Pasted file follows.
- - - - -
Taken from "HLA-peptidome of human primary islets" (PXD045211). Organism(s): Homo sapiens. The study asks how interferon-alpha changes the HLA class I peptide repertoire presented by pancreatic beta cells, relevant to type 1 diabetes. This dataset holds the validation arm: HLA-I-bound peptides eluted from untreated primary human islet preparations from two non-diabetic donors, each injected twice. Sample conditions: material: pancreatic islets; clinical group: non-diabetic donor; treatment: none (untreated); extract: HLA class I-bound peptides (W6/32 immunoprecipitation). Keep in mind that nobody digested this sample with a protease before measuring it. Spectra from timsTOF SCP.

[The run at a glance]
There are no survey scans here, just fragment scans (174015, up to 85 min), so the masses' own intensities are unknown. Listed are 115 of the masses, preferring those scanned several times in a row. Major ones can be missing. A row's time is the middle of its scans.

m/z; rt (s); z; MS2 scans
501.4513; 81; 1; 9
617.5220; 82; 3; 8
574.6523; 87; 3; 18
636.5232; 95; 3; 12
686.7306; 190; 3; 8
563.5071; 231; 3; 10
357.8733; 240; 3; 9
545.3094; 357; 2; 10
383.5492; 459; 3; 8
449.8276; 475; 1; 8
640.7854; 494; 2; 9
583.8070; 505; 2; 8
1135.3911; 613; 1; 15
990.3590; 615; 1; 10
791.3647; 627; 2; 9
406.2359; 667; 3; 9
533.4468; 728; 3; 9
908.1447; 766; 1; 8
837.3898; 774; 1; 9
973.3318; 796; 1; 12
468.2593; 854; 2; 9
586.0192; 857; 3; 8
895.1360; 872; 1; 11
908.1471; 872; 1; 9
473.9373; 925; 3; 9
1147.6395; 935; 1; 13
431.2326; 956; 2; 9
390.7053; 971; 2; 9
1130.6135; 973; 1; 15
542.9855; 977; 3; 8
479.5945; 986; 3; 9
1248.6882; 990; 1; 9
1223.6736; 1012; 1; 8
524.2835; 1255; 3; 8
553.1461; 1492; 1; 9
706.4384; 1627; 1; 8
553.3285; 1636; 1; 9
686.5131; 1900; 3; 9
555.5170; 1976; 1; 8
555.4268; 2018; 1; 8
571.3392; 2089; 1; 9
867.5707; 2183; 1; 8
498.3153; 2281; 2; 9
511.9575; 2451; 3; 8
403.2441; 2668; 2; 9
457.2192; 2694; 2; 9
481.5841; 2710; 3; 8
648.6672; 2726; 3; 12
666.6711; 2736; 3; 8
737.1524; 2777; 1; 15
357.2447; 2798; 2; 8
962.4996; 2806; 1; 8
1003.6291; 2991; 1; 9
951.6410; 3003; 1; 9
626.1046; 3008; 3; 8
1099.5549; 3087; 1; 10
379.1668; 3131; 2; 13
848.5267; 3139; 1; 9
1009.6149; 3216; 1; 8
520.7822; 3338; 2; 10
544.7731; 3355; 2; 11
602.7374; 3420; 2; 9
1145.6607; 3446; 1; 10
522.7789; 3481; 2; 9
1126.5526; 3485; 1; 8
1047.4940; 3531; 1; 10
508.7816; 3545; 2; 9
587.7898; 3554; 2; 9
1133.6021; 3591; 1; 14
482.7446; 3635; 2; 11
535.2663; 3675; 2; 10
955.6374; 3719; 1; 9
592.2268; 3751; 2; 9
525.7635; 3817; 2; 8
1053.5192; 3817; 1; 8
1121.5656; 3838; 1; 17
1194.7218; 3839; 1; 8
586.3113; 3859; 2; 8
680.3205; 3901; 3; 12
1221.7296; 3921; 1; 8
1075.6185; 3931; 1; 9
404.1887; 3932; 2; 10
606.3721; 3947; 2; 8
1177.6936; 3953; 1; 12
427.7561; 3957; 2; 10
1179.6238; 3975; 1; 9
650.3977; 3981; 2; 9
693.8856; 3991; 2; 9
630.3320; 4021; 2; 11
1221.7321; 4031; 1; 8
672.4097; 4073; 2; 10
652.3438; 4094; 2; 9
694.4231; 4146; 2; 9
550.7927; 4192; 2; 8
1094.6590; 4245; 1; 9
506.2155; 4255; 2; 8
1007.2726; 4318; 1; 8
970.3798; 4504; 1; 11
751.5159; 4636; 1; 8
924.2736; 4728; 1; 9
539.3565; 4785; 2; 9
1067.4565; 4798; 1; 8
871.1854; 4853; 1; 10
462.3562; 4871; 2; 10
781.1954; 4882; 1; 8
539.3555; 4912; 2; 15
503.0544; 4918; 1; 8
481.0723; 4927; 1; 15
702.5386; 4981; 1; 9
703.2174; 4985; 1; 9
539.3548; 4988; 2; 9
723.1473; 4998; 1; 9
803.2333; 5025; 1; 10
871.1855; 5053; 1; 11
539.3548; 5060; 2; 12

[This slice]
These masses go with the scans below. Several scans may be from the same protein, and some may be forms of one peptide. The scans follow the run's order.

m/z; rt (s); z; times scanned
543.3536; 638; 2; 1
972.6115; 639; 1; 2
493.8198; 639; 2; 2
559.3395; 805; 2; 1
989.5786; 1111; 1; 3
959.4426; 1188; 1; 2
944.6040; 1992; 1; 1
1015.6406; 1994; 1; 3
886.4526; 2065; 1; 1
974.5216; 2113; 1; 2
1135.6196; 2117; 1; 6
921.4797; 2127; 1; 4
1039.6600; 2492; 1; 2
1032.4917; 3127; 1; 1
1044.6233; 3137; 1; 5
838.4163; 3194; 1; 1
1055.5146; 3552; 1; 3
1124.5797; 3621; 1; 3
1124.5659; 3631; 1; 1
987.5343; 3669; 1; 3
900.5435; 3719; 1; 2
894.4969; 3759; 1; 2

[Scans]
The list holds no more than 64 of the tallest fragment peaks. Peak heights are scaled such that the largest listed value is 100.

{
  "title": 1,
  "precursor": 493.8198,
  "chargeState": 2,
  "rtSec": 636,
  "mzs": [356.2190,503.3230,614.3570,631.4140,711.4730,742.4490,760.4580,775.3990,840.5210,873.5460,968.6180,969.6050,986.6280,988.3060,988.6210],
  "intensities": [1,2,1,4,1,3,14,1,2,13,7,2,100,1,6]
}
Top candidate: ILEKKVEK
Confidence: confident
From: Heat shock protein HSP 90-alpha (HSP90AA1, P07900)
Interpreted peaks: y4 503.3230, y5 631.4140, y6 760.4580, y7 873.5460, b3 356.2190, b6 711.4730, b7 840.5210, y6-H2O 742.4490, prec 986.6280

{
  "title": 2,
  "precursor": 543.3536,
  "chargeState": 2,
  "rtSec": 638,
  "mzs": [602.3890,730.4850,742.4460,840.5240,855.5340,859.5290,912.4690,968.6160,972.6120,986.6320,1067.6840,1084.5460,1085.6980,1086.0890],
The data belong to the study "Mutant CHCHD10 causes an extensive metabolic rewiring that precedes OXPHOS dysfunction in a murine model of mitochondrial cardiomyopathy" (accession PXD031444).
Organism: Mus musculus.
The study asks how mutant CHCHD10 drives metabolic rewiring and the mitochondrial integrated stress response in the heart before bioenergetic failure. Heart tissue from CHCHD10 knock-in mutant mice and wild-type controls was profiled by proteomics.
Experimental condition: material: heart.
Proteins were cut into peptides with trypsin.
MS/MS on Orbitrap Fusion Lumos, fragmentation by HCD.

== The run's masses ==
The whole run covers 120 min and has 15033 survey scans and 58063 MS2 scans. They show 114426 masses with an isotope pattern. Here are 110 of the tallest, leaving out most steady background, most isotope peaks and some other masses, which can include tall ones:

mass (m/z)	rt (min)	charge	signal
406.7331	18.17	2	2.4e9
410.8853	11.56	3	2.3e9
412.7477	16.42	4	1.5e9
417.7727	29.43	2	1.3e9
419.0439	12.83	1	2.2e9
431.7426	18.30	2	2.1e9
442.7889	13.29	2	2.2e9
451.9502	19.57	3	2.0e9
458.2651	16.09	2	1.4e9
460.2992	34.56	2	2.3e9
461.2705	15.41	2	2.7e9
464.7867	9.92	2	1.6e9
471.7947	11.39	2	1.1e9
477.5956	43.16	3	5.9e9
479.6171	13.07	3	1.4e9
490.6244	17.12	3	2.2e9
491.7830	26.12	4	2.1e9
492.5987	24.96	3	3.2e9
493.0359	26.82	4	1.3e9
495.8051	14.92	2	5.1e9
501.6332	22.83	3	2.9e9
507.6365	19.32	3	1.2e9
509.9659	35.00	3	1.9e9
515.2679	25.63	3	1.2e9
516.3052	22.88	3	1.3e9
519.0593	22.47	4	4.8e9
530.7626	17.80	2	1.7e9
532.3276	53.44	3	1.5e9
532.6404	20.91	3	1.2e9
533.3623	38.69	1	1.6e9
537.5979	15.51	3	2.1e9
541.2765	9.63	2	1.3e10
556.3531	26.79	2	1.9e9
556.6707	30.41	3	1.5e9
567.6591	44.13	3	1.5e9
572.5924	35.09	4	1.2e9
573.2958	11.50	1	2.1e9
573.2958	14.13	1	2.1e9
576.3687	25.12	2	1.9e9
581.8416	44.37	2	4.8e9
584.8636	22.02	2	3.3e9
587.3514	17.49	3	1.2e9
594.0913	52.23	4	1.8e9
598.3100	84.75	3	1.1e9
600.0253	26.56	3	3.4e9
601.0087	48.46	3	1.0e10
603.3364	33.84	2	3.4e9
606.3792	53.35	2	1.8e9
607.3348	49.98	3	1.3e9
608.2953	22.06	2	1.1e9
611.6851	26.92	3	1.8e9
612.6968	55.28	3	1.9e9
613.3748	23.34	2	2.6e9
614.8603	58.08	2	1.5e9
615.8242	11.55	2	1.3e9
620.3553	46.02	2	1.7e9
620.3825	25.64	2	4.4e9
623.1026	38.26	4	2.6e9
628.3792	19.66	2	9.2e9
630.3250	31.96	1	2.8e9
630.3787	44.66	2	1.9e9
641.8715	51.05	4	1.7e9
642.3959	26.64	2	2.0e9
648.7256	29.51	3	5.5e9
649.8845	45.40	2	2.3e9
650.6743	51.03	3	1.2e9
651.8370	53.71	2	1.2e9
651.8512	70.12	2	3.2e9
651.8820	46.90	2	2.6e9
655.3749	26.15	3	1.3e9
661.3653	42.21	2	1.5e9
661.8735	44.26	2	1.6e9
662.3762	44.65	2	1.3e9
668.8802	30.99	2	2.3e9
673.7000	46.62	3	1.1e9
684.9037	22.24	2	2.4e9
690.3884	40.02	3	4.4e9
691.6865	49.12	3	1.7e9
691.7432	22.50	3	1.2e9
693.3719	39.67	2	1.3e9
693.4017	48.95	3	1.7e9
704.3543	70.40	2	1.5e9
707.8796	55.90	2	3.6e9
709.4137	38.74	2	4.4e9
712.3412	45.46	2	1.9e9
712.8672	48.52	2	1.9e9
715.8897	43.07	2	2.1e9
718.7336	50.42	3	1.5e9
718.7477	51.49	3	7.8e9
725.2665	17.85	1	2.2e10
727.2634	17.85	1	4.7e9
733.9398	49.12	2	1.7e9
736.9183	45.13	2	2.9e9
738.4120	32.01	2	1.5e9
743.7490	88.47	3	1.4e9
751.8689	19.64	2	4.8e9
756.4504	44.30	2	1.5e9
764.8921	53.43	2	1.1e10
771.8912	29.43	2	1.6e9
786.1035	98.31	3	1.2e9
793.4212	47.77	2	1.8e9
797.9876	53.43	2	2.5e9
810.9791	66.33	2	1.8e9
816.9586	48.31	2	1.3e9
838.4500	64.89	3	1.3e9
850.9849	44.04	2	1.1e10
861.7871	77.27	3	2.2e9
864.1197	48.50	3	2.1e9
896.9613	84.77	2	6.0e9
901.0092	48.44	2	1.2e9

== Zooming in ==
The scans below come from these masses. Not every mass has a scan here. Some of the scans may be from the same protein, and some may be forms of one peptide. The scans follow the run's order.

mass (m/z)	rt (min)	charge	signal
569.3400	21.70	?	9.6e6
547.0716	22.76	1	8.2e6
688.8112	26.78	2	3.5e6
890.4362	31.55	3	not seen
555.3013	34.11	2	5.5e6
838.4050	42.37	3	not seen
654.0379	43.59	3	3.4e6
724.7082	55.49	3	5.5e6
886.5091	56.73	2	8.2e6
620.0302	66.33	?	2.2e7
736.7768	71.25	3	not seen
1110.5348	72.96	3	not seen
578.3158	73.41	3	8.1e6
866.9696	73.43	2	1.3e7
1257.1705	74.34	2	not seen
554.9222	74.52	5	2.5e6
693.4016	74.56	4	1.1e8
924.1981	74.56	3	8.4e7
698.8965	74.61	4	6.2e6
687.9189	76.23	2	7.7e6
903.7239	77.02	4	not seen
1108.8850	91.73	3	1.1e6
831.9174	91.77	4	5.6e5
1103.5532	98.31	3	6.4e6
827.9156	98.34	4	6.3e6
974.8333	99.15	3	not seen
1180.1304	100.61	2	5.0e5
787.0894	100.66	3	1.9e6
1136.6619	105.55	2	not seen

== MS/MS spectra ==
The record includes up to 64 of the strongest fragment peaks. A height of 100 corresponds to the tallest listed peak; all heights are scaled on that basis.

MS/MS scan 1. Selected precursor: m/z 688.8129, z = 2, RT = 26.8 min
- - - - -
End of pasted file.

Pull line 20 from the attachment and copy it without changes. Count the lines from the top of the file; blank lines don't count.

406.2359; 667; 3; 9